Lumosity is the online brain game that claims to help with memory loss, make you better at work and school, and can even help with brain injuries. The Federal Trade Commission filed a lawsuit, saying the company made "unfounded claims" with no science to back them. Lumosity has agreed to settle the charges by paying $2 million.
"Lumosity preyed on consumers’ fears about age-related cognitive decline, suggesting their games could stave off memory loss, dementia, and even Alzheimer’s disease," said Jessica Rich, the director of the FTC’s Bureau of Consumer Protection, in a statement. "But Lumosity simply did not have the science to back up its ads."
Lumosity is a San Francisco-based company that was founded in 2005, and currently boasts more than 70 million registered users around the world. The company says they will continue to offer their brain game to customers, despite the lawsuit.
"Neither the action nor the settlement pertains to the rigor of our research or the quality of the products—it is a reflection of marketing language that has been discontinued," the company said. "Our focus as a company has not and will not change: We remain committed to moving the science of cognitive training forward and contributing meaningfully to the field’s community and body of research."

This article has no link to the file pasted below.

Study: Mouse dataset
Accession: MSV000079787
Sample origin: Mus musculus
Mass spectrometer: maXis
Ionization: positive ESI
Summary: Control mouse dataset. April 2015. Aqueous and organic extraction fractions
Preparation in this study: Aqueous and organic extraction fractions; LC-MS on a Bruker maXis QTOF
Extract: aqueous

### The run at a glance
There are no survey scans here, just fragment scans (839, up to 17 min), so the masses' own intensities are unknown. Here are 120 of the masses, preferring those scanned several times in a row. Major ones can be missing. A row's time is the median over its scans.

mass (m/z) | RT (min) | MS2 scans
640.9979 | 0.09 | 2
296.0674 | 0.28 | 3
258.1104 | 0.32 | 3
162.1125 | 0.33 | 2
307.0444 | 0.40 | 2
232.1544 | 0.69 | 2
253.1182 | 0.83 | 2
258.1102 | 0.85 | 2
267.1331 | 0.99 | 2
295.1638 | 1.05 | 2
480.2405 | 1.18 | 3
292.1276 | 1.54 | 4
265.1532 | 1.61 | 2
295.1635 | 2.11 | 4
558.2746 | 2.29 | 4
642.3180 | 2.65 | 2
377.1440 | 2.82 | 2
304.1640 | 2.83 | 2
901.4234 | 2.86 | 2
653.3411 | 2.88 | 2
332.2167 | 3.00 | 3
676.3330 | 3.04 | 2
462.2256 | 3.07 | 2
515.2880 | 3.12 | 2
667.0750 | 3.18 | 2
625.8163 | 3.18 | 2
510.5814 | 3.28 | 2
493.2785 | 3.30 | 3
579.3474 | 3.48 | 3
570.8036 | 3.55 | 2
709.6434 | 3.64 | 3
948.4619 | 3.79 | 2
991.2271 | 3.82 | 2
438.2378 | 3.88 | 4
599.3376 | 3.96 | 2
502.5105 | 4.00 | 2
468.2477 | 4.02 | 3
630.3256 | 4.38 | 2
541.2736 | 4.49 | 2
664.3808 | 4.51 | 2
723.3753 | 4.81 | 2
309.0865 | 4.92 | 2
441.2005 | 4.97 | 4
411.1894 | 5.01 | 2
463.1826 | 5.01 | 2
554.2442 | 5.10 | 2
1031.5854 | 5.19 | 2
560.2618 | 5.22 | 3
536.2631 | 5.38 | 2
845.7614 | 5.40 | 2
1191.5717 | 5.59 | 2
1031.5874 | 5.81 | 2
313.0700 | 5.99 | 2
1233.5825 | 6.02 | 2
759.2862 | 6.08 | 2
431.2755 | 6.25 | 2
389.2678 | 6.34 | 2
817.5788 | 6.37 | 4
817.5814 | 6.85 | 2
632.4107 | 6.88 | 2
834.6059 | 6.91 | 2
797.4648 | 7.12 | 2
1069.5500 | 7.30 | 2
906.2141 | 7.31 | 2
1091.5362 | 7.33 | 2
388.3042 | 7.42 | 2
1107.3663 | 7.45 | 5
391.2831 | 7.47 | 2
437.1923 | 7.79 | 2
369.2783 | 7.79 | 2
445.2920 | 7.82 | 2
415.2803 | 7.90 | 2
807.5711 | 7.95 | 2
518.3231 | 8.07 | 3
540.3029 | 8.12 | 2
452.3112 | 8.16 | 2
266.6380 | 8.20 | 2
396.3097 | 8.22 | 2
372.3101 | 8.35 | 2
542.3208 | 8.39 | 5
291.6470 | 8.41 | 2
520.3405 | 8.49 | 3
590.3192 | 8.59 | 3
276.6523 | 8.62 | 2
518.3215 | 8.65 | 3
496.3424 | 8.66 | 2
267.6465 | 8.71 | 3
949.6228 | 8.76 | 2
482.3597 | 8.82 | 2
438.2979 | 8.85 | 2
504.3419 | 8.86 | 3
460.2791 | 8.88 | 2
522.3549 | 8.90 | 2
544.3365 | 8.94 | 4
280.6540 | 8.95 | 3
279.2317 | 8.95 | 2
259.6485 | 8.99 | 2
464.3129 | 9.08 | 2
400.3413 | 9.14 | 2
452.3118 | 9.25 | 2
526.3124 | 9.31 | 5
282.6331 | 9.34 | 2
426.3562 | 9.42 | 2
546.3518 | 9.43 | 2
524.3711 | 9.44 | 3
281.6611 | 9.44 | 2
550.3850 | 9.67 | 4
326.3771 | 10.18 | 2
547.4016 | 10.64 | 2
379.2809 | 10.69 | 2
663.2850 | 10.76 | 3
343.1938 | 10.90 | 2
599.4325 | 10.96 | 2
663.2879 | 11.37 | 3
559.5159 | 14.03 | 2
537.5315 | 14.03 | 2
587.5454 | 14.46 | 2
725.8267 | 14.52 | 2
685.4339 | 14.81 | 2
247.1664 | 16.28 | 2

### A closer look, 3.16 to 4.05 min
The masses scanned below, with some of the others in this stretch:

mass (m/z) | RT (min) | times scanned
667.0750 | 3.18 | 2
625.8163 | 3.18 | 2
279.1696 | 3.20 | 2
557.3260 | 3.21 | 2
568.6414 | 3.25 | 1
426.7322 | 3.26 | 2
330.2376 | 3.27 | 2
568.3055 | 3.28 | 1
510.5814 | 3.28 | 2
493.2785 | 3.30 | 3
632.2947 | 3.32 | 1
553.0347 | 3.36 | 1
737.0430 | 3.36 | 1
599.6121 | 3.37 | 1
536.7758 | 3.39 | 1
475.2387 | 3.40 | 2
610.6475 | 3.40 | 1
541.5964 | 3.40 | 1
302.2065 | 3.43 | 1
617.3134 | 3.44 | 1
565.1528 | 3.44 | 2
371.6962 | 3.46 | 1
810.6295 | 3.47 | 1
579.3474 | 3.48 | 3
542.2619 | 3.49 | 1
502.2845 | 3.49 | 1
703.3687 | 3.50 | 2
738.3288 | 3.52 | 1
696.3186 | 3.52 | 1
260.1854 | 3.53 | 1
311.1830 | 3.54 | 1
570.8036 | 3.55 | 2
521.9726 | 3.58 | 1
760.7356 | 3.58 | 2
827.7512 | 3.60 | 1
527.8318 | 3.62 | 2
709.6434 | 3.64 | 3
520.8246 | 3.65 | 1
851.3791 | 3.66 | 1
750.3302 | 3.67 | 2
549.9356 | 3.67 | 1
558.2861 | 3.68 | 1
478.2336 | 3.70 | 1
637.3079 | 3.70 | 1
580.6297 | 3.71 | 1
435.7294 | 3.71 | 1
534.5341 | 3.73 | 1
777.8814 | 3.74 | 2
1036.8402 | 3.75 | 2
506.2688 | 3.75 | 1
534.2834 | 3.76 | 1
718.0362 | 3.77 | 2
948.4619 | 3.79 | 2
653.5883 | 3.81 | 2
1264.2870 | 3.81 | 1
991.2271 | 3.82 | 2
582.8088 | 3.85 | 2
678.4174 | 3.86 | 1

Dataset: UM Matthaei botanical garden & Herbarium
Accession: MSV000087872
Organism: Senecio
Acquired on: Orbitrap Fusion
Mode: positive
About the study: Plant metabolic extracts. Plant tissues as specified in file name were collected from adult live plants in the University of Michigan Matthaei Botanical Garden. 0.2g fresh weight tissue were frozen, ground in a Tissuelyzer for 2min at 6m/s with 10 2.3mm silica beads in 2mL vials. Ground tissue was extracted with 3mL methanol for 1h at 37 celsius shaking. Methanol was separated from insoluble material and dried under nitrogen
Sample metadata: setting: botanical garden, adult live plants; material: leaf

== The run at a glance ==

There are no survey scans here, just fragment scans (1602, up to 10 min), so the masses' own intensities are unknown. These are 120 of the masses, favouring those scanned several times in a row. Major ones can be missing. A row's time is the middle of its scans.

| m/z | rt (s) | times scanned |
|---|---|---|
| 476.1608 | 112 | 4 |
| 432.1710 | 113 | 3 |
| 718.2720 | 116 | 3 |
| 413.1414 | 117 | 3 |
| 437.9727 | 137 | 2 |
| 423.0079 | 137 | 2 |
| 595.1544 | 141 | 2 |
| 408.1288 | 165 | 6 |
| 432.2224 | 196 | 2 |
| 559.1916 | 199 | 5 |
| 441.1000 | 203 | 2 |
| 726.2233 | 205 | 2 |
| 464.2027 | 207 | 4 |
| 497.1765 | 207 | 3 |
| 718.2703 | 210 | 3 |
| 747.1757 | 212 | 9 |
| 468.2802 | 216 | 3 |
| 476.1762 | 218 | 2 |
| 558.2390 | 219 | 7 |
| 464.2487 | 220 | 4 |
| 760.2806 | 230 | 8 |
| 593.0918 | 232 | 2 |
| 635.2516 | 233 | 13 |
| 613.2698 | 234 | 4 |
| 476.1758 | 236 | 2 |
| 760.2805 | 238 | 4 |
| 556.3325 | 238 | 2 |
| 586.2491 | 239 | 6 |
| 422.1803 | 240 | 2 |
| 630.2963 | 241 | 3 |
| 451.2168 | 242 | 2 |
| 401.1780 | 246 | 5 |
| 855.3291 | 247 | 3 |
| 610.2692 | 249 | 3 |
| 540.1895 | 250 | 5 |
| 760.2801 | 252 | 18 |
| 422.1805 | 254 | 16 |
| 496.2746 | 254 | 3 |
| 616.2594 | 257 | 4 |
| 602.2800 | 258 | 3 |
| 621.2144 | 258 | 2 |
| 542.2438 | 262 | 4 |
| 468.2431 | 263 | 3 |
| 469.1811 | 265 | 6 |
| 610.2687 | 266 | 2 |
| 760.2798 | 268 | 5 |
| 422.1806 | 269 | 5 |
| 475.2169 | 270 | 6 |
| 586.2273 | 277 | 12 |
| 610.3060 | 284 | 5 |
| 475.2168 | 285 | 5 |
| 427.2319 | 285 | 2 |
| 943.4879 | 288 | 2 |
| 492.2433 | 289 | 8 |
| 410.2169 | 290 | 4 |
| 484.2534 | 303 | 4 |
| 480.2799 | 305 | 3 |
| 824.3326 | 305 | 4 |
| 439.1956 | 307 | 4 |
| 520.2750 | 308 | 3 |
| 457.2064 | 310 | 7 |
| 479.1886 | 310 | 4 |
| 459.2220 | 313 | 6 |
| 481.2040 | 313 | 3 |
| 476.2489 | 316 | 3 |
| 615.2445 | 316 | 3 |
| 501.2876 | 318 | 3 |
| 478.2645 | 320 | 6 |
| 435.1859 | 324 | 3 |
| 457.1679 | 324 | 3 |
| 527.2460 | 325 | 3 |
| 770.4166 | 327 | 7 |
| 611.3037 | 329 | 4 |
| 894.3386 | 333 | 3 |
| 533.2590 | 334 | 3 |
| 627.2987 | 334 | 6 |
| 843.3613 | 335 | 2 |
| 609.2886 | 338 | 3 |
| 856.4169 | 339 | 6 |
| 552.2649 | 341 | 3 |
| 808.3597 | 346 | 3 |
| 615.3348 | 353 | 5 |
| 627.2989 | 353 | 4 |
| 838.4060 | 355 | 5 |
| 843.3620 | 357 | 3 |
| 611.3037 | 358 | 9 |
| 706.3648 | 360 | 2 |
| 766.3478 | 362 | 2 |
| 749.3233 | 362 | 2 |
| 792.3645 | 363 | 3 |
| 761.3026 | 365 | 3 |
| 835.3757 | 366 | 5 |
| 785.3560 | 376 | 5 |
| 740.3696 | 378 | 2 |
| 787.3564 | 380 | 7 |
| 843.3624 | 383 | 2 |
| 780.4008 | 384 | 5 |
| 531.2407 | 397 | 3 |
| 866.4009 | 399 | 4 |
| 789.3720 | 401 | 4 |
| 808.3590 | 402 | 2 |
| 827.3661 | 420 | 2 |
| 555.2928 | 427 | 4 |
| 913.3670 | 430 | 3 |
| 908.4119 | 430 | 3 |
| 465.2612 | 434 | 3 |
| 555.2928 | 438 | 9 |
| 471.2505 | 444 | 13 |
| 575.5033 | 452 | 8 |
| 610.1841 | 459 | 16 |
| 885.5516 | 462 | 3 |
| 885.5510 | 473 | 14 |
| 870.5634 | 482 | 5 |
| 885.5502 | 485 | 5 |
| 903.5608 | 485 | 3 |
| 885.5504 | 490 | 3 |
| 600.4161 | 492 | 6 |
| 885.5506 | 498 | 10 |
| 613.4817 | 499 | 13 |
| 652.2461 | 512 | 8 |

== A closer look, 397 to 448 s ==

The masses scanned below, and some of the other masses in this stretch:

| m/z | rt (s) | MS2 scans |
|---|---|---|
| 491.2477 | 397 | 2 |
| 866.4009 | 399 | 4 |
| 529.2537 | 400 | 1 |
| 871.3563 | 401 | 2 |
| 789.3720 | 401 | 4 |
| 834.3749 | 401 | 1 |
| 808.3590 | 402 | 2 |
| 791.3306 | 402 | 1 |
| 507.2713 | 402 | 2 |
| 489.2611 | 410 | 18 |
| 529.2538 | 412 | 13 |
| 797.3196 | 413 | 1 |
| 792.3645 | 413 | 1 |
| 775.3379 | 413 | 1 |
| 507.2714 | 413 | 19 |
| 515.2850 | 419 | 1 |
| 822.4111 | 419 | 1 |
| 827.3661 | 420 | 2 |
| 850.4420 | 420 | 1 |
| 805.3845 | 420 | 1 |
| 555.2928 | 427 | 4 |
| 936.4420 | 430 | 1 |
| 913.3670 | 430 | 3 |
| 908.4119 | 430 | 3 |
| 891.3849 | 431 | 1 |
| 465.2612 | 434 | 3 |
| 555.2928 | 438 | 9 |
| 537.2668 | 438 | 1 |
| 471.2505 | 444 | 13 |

According to the FTC, Lumosity also failed to notify customers that some of the testimonials on their website were solicited through contests in which prizes included an iPad, a lifetime subscription to Lumosity and a round-trip to San Francisco.
In addition to the $2 million settlement, Lumosity has agreed to notify customers that signed up for auto-renewal subscriptions between Jan. 1, 2009 and Dec. 31, 2014 about the FTC's claims and offer subscription cancellations. They have also agreed not to make any other scientific claims without "competent and reliable scientific evidence." The company says they will continue to support research regarding the usefulness of their brain game.
"The recent peer-reviewed clinical test published in the journal PLOS One is a large, randomized, active-controlled trial of our cognitive training program," a spokesperson for Lumosity told Fast Company. "The study reported that participants who trained with Lumosity for 10 weeks improved on an aggregate assessment of cognition. Going forward, a key focus of our ongoing research is to build on these studies to better understand how training-driven improvements on tests of cognition translate to performance in participants' everyday lives."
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